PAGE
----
Christmas isn’t always a Currier and Ives painting. Some Christmases are hard, saturated in grief, exhaustion, disappointment, loneliness, struggle, and family drama. I’ve had some of those Christmases – no doubt you’ve had them too. I remember Christmases when my Dad was stationed far away from us, the first Christmas after my Mom died, and Christmases with no tree and no presents because there were no funds. Those were sad holidays, but they were not joyless. I know – that sounds like a contradiction, but the joy of Christmas is not in trees and presents. And while they are (usually) a blessing and a delight at Christmas, our family is not the heart of our joy. Christmas Joy is not found in stores – you can’t even order it from Amazon. And I can guarantee you that it isn’t in “Christmas” themed movies or T.V. specials or over-produced “Christmas” songs.
The true joy of Christmas is the assurance of God’s faithfulness to redeem His people from their sins. That’s exactly what Matthew said in his gospel. The angel who appeared to Joseph said, “[Mary] will give birth to a son, and you are to give him the name Jesus, because he will save his people from their sins” (Matt. 1:21). This baby wasn’t just born to be a king who would rule on a throne. He was born to be the sacrifice for the sins of the world. He was born to break the power of death. John said He came to bring light into our darkness (John 1:4-9). Joy at Christmas comes from understanding our desperate situation before God and then recognizing what He did for us. The truest expression of Christmas joy is not a party or a present – it’s worship. That’s how Mary saw it. She said “My soul glorifies the Lord and my spirit rejoices in God my savior” (Luke 1:46). Christmas should be a holy celebration, a time when we put aside the tinsel and trappings and bow low before the Baby in the manger. It may never be as perfect as the picture on your Christmas cards, but Beloved, no matter your circumstances in this season, may your Christmas be full of real joy.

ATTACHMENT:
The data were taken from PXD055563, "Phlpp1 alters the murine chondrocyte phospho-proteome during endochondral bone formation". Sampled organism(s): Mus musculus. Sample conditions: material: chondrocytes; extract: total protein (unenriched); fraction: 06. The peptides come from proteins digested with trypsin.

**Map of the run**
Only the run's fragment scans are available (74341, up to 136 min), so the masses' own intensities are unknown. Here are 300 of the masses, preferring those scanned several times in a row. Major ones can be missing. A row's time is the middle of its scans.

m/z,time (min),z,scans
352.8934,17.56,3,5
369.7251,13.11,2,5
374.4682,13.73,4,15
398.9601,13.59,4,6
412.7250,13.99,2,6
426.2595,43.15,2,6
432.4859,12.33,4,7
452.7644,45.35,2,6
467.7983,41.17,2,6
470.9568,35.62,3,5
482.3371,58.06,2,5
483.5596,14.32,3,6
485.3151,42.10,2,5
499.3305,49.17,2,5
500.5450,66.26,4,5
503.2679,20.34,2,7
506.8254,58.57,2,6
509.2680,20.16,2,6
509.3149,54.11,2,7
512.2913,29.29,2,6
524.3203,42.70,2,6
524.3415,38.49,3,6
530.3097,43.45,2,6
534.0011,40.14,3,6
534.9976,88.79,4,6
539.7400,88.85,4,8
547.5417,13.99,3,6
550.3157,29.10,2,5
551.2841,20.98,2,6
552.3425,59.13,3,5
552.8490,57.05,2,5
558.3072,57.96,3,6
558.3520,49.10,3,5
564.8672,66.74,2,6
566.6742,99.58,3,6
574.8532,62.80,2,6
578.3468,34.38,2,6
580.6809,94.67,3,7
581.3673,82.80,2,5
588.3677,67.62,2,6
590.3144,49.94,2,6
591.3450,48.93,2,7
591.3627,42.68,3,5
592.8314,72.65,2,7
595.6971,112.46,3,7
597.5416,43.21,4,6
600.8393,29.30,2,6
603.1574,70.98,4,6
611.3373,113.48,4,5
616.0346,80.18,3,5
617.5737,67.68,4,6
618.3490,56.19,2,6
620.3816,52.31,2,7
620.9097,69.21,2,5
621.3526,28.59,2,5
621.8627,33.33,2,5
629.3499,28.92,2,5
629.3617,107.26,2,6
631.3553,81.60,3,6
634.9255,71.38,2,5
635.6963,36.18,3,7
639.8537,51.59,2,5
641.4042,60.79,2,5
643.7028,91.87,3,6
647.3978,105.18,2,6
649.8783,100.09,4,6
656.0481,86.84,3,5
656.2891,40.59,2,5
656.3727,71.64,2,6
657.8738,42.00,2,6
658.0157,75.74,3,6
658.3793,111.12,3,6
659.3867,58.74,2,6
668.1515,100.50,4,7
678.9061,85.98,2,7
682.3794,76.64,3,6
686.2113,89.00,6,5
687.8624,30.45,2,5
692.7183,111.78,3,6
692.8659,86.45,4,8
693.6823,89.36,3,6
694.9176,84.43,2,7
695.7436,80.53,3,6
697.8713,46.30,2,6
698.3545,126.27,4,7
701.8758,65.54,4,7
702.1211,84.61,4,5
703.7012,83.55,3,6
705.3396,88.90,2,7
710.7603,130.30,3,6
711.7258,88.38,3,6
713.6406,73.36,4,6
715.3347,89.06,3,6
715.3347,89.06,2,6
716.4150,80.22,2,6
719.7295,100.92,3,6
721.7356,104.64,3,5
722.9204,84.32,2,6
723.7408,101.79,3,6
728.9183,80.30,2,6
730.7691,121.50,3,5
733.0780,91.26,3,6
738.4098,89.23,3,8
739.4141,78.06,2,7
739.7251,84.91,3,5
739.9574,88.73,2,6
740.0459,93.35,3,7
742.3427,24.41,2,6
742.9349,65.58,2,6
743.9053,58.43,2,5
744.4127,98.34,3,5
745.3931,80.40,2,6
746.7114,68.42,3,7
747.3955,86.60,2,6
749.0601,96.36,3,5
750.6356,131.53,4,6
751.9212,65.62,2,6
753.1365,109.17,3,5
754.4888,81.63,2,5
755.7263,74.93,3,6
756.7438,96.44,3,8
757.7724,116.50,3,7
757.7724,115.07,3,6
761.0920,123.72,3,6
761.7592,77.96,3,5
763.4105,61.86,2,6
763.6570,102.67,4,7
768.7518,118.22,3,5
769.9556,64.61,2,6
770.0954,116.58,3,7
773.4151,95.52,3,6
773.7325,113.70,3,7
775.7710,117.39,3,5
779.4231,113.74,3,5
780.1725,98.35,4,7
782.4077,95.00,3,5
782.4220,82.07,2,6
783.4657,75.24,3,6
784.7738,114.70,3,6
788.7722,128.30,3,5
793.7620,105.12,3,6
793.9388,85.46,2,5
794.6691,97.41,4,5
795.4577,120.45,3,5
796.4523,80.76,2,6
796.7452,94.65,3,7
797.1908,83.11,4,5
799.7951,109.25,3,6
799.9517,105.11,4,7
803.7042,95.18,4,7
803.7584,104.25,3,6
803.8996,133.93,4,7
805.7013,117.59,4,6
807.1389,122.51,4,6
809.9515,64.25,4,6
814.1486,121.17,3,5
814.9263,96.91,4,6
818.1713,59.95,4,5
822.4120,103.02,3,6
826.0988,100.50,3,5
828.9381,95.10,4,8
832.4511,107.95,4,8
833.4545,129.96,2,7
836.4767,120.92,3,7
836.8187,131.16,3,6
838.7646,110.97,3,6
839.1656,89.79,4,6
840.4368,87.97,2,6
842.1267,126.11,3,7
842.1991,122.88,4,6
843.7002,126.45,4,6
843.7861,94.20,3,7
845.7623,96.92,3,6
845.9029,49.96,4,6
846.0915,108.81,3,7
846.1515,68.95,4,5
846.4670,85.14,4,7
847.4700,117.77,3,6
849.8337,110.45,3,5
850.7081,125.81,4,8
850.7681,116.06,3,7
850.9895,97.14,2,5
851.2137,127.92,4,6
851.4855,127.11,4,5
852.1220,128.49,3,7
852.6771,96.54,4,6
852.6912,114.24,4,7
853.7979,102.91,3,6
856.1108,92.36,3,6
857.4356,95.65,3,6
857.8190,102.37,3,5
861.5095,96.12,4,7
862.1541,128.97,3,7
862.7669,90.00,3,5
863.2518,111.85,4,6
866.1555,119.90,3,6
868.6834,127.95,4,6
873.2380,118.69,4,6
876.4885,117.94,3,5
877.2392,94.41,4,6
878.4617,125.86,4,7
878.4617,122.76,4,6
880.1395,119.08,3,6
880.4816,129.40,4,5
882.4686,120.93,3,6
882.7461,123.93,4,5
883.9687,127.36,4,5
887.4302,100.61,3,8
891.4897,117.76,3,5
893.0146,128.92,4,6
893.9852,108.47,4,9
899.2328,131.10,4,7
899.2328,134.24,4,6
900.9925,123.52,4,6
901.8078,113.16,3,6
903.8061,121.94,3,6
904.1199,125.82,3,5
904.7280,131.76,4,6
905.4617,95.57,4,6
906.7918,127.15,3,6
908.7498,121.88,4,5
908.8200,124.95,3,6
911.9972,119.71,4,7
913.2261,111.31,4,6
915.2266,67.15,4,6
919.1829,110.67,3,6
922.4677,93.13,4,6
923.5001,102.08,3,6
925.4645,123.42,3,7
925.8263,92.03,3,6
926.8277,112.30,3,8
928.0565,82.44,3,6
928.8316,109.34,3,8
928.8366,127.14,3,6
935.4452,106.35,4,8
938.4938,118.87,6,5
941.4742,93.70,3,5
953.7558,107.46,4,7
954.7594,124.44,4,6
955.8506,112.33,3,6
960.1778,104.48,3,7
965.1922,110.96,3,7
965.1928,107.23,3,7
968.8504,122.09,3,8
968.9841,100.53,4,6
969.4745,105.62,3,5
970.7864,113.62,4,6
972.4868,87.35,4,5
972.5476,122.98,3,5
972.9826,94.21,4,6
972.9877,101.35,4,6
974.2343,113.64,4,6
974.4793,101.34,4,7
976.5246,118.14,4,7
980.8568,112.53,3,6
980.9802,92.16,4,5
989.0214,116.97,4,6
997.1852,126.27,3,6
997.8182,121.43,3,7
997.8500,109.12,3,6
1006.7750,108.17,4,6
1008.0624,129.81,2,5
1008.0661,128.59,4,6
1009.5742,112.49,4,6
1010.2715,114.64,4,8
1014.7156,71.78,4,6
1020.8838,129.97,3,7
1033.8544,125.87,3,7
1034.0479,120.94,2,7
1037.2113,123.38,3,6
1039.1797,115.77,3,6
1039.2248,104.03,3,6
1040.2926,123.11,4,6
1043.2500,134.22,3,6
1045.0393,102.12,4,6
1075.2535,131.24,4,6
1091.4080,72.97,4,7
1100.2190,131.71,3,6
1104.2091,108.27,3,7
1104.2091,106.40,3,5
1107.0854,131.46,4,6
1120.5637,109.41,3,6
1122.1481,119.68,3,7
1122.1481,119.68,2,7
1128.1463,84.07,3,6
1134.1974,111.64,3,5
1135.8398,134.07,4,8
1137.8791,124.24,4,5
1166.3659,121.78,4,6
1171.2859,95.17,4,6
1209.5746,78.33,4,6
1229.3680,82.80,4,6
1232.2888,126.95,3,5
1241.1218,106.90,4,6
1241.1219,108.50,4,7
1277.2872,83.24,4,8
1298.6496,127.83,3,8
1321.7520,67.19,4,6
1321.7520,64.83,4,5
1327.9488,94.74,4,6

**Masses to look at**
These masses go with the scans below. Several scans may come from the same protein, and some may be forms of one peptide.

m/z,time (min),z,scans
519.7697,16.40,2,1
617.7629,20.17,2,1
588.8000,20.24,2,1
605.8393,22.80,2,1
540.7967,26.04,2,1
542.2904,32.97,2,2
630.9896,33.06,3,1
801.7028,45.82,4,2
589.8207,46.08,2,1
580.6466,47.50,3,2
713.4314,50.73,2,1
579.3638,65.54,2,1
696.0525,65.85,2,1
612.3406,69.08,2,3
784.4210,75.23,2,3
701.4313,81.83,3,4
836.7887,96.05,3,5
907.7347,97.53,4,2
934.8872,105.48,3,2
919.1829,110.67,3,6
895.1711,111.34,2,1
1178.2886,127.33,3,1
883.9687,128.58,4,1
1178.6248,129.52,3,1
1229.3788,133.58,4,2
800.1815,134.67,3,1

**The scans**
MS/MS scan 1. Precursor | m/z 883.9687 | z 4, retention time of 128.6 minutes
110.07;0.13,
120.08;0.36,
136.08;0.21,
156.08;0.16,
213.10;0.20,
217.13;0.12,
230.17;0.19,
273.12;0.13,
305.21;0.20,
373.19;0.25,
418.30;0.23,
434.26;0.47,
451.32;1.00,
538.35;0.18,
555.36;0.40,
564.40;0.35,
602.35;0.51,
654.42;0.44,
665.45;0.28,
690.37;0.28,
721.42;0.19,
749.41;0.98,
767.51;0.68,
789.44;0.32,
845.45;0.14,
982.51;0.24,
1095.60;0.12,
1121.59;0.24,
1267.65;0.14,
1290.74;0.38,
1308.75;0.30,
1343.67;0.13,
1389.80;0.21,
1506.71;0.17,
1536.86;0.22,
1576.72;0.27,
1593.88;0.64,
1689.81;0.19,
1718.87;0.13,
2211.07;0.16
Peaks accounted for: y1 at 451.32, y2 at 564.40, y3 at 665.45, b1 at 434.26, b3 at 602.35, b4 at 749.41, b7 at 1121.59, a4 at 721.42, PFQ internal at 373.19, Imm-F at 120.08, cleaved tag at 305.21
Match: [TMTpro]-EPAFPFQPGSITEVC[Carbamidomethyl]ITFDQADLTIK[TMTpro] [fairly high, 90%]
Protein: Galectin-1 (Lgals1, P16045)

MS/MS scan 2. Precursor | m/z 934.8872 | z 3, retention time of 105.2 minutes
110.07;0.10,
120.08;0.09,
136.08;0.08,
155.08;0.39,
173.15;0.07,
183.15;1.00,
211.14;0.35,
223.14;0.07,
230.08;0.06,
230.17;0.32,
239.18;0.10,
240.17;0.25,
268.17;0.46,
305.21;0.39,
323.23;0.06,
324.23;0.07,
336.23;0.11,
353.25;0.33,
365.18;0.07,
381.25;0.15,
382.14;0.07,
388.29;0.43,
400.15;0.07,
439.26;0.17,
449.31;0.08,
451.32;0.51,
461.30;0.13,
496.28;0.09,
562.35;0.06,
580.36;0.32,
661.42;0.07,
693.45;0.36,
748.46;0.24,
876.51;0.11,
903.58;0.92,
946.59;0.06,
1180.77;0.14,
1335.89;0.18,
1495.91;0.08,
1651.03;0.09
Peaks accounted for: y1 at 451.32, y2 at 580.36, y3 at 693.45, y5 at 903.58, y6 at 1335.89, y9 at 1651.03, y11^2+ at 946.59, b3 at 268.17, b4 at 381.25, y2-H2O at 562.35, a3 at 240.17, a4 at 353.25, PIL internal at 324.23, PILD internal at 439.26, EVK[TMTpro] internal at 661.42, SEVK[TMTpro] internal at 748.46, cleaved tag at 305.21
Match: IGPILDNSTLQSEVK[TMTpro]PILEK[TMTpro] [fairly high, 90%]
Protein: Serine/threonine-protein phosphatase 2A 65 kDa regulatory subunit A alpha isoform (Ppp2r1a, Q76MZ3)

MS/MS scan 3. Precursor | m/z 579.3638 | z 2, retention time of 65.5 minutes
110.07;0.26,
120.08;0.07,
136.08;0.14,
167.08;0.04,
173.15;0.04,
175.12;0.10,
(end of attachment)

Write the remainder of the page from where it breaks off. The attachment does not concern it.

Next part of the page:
Merriam-Webster defines faith as allegiance to duty or a person, sincerity of intentions, belief, trust in, and loyalty to God, trust in the traditional doctrines of a religion, and firm belief in something for which there is no proof. But faith in the Bible is different – deeper, stronger, longer-lasting. The Greek word for faith is pistis and it means belief or trust with an implication that actions based on that trust may follow. There’s an old story about a tightrope walker who strung his rope across a tall and dangerous precipice then asked the crowd, “Who here believes I can walk across this rope and back without falling?” Many applauded their approval and so he stepped up and made the trip across and back with ease. Then he set a wheelbarrow on the rope and asked, “Who here believes I can push this wheelbarrow across this rope and back without dropping it or falling off?” The crowd, encouraged by his previous success, agreed that he could. And so he pushed the wheelbarrow across and back without a hitch. When he returned, the crowd whistled and clapped with delight. “Now,” the man said, “who’s willing to get in the wheelbarrow?” That’s what the Bible means by faith.